In late March, within just days of El Salvador registering its first case of coronavirus, the country’s president announced a nationwide lockdown that includes a ban on mass public gatherings, including concerts and sporting events.

“People were unhappy with the decision at first,” said Rodrigo Contreras, 31, the co-founder of a group fitness class app called Fitu that he was preparing to launch in the country as part of an expansion into Latin America.

Contreras: Businesses must evolve or die

“However it’s been a wise decision,” Contreras said of the lockdown. “It’s amazing a less developed country was able to take such strong measures.”

Still, fitness trainers cannot meet clients with studios and gyms closed, leaving them with no source of income.

“For small businesses like fitness studios, it’s a troubling time,” said Contreras. “We are trying to support both sides of the community by providing ondemand video classes and additional platforms. But a lot of these studios just have to release promotions for free and hope this passes.”

Contreras said he’s not sure how long the situation can last, explaining that “people need profits.”

Sherin Al Alami, Dubai, (38)

Sherin Al Alami

Creative director, Dubai, United Arab Emirates

Covid-19 in United Arab Emirates

Confirmed cases: 0

Deaths: 0


United Arab Emirates


Sherin Al Alami, 38, is the founder and creative director of La Clé, a music and artist management company that provides entertainment for events in the United Arab Emirates.

Yet the events industry has become “obsolete” in recent weeks, according to Al Alami, because of the coronavirus. She estimated her own company has had 50 events cancelled, mostly in March, which is typically the busiest month in Dubai.

“At the end of February, contracts began to be abruptly cancelled by hotels, and then it trickled over to corporate and private events,” she said. “Anything we had lined up [to] September is gone; hotels have gone into crisis mode.”

The government has announced support measures such as additional electricity subsidies and credit guarantees to small and medium-sized businesses. But most of Al Alami’s artists are freelancers who were brought out for the holiday season from abroad, and she cannot guarantee their wages without work.

“I had to turn around and send many back home to their respective countries. Our main struggle right now is not even getting events, it’s cash flow,” she said.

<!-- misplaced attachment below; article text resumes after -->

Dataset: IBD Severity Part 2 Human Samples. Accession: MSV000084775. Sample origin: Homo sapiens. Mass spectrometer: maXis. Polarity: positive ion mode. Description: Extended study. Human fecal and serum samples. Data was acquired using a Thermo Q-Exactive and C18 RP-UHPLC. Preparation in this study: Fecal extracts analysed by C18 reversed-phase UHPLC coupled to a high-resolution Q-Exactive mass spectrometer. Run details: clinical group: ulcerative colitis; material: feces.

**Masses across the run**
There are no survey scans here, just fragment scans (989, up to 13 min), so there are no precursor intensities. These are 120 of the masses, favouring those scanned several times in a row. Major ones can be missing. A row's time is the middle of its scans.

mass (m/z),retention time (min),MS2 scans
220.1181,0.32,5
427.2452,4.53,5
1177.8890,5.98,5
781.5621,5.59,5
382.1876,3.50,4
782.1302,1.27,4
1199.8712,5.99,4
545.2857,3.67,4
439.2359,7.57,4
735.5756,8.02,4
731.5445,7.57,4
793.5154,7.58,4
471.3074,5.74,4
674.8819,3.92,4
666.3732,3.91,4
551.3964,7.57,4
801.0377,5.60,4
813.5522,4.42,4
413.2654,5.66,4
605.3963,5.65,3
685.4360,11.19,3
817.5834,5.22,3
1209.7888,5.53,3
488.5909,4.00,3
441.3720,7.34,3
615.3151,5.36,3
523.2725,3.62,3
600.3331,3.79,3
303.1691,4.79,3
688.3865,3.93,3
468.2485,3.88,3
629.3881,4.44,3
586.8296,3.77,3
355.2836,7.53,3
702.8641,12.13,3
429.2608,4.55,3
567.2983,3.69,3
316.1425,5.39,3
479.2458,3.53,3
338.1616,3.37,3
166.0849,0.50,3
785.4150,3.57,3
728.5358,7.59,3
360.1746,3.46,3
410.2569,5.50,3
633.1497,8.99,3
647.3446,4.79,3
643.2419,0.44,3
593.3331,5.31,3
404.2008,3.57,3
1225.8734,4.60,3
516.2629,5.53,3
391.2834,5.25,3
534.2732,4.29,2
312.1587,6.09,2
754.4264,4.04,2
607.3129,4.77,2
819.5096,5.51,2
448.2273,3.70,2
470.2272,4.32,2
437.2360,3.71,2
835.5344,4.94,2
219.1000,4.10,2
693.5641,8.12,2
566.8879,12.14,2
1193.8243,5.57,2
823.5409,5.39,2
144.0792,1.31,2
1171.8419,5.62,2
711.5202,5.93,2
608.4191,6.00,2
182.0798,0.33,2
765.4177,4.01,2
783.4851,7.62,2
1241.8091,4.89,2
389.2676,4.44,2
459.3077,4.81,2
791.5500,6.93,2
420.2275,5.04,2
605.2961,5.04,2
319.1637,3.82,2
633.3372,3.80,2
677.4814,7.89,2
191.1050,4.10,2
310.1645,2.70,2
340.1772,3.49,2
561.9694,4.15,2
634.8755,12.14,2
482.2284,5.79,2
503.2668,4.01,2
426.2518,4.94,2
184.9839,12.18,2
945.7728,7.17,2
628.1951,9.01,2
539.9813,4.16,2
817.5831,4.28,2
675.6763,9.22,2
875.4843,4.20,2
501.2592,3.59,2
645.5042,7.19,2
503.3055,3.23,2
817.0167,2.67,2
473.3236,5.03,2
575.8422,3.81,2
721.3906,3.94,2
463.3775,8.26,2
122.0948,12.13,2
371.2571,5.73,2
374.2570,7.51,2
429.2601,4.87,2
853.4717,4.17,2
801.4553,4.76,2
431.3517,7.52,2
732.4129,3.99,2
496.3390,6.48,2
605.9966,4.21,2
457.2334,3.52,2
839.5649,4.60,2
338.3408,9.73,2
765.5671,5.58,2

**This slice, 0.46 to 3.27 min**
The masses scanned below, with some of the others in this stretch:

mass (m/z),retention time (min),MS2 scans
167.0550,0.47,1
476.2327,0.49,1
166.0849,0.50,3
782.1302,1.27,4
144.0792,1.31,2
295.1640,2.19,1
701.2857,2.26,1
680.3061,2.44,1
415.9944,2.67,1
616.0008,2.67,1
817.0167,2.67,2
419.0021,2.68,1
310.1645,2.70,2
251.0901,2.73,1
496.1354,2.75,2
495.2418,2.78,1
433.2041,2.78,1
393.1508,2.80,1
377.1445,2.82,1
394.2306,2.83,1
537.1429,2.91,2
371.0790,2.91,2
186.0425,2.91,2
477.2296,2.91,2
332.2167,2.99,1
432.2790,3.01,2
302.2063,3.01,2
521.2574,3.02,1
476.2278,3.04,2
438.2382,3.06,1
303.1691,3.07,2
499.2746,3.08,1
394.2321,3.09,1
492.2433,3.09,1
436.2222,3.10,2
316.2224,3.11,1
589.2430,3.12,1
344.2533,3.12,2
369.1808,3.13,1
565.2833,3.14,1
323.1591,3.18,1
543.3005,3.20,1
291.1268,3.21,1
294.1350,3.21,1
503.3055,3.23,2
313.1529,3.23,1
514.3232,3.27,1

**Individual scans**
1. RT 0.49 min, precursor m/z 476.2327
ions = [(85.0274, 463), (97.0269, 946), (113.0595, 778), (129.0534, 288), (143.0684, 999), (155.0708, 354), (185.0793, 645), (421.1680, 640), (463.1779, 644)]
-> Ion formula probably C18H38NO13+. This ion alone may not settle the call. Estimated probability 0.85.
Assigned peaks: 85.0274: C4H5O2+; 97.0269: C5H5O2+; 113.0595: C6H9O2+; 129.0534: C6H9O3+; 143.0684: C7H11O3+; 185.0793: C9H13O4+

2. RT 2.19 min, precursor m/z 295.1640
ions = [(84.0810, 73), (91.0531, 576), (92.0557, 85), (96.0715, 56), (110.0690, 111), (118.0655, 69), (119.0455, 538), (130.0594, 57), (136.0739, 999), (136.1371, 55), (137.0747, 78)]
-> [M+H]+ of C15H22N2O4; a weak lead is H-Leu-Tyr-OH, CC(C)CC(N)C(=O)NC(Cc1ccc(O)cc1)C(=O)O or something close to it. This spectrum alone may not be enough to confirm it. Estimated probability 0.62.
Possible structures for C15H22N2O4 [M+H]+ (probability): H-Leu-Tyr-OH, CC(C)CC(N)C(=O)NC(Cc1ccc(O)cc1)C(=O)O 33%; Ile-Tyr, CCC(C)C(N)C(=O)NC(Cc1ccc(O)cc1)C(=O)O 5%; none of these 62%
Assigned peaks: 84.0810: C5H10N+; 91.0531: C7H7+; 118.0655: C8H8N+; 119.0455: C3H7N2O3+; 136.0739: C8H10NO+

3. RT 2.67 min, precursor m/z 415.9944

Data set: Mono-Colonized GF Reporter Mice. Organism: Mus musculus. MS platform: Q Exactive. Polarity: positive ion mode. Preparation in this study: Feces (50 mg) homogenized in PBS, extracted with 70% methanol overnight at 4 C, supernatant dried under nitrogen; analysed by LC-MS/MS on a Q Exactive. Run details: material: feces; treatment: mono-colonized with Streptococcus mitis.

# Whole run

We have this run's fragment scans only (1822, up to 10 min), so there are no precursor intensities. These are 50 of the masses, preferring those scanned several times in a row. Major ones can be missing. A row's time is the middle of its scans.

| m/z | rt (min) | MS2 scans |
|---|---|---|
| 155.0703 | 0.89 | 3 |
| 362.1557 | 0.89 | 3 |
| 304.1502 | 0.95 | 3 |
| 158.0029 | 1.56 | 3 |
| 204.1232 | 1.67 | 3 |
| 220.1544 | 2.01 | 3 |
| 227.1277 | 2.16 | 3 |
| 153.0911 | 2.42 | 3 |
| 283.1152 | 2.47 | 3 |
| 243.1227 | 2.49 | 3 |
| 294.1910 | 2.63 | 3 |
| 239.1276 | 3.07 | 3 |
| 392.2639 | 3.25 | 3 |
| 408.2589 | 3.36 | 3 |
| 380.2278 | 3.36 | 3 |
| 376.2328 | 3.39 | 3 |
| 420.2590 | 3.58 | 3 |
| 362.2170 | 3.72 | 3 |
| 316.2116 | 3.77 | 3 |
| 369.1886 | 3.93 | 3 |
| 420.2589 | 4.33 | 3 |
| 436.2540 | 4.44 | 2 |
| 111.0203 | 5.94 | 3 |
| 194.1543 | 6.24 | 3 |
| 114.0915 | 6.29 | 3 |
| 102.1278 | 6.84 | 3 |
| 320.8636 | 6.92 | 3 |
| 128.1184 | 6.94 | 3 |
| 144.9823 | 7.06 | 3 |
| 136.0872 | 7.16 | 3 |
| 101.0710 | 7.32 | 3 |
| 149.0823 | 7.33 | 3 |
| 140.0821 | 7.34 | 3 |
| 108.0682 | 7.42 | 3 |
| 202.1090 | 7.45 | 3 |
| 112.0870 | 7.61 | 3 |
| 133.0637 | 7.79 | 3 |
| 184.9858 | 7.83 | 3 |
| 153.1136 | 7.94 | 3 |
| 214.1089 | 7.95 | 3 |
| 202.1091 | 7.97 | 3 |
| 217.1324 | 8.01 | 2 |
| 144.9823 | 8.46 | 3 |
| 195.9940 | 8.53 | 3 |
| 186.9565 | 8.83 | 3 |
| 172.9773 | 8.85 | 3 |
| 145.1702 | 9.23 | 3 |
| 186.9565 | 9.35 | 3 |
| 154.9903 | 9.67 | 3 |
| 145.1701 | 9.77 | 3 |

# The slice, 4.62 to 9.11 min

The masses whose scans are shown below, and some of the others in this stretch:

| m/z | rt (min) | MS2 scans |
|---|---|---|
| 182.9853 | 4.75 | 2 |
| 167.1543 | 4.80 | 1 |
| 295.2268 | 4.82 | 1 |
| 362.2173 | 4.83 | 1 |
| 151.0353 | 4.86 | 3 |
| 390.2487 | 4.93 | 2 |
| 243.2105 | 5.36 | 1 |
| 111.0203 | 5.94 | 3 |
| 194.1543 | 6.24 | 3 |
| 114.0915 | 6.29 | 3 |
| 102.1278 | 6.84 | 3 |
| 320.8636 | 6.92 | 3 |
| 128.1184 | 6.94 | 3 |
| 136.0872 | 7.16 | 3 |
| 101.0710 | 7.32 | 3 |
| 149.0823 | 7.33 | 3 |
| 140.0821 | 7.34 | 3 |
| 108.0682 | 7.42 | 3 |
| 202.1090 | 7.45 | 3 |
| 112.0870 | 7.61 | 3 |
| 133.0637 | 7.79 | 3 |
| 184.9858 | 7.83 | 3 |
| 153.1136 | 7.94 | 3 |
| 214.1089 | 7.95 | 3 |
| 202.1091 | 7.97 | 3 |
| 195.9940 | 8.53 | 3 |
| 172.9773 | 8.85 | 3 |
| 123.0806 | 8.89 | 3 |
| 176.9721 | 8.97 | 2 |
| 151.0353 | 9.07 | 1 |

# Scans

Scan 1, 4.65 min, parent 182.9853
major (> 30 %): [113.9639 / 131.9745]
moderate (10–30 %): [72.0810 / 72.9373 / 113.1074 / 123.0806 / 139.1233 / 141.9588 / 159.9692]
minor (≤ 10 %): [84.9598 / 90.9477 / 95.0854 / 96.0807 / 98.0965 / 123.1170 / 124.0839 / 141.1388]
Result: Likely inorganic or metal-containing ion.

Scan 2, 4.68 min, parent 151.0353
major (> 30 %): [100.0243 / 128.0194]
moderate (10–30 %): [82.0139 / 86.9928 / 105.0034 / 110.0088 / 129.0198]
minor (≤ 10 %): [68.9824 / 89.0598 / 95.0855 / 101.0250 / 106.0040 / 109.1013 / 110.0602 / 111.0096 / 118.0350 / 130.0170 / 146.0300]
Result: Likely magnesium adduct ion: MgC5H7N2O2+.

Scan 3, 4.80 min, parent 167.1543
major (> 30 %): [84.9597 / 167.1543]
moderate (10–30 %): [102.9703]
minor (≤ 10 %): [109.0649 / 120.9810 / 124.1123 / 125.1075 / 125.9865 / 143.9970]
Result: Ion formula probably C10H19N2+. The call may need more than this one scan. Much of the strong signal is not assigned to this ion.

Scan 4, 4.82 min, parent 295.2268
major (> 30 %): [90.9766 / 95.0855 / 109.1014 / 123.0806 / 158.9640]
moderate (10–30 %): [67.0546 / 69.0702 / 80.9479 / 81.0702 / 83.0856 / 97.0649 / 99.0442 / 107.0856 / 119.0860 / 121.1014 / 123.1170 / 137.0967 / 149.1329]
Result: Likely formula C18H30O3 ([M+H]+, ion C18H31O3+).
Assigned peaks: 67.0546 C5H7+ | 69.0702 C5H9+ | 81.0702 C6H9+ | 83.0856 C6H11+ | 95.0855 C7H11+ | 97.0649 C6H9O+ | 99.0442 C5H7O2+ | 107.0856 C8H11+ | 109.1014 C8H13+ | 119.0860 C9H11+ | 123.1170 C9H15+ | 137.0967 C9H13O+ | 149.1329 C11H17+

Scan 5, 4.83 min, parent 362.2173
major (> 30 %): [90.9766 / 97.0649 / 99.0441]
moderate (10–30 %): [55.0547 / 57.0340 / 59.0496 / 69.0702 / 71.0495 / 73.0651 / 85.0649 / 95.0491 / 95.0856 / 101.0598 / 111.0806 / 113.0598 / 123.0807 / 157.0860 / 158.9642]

“The whole world is feeling this, not just me. This is what I try to tell myself when I think ‘oh my god, my company may crumble in three months.’ ”

Sherin Al Alami

Dubai is in lockdown and Al Alami is happy with how the country is handling the outbreak of the virus. She hopes that cancelled events will eventually be rescheduled.

“The whole world is feeling this, not just me. This is what I try to tell myself when I think ‘oh my god, my company may crumble in three months.’ ”

Jan Zapletal, Food Supplier, Czech Republic

Jan Zapletal

Food supplier, Zborovice, Czech Republic

Covid-19 in Czech Republic

Confirmed cases: 0

Deaths: 0


Czech Republic


Jan Zapletal, 33, is the owner of a business that makes and distributes food in the Czech Republic. His company is small, with 30 employees and a fleet of 10 vehicles.

Zapletal is concerned there will be much less demand in the coming weeks. His biggest customer, an auto parts supplier, has warned it could be forced to close for three weeks because the industry has ground to a halt in Europe.

“There will be a radical decrease in revenue, simply because our customers won’t be able to pay us,” he said. “It goes down the supply chain.” The government is offering billions in financial aid and loan guarantees, but Zapletal worries that might not be enough.

Zapletal senses his staff are reluctant to come to work. He has heightened health and safety procedures, procuring enough face masks and hand sanitizer for two weeks. He paid five times the normal price for the supplies.

Louise Mills, primary school teacher, Australia

Lv Fan, flight attendant, Shenzhen, China

Brenda Mundaca

Kim Eun-hee, club owner, Seoul

Andrew Parkinson, CEO Plymouth Argyle, UK

Graham Carter, real estate developer, Vancouver (39)

Home sales in Canada are expected to dive nearly 30% this year according to a Royal Bank of Canada analysis. The government has promised a $57 billion aid package for workers and businesses struggling because of the coronavirus.

Graham expects the pandemic will force a “paradigm shift” on the industry. Businesses will have to embrace digital solutions such as virtual tours and video calls to interact with potential homebuyers.

“We are taking a long term view and are able to pivot to more virtual or high-tech solutions in these uncertain times,” he said.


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Afraz hassan

A Passionate About Sports..........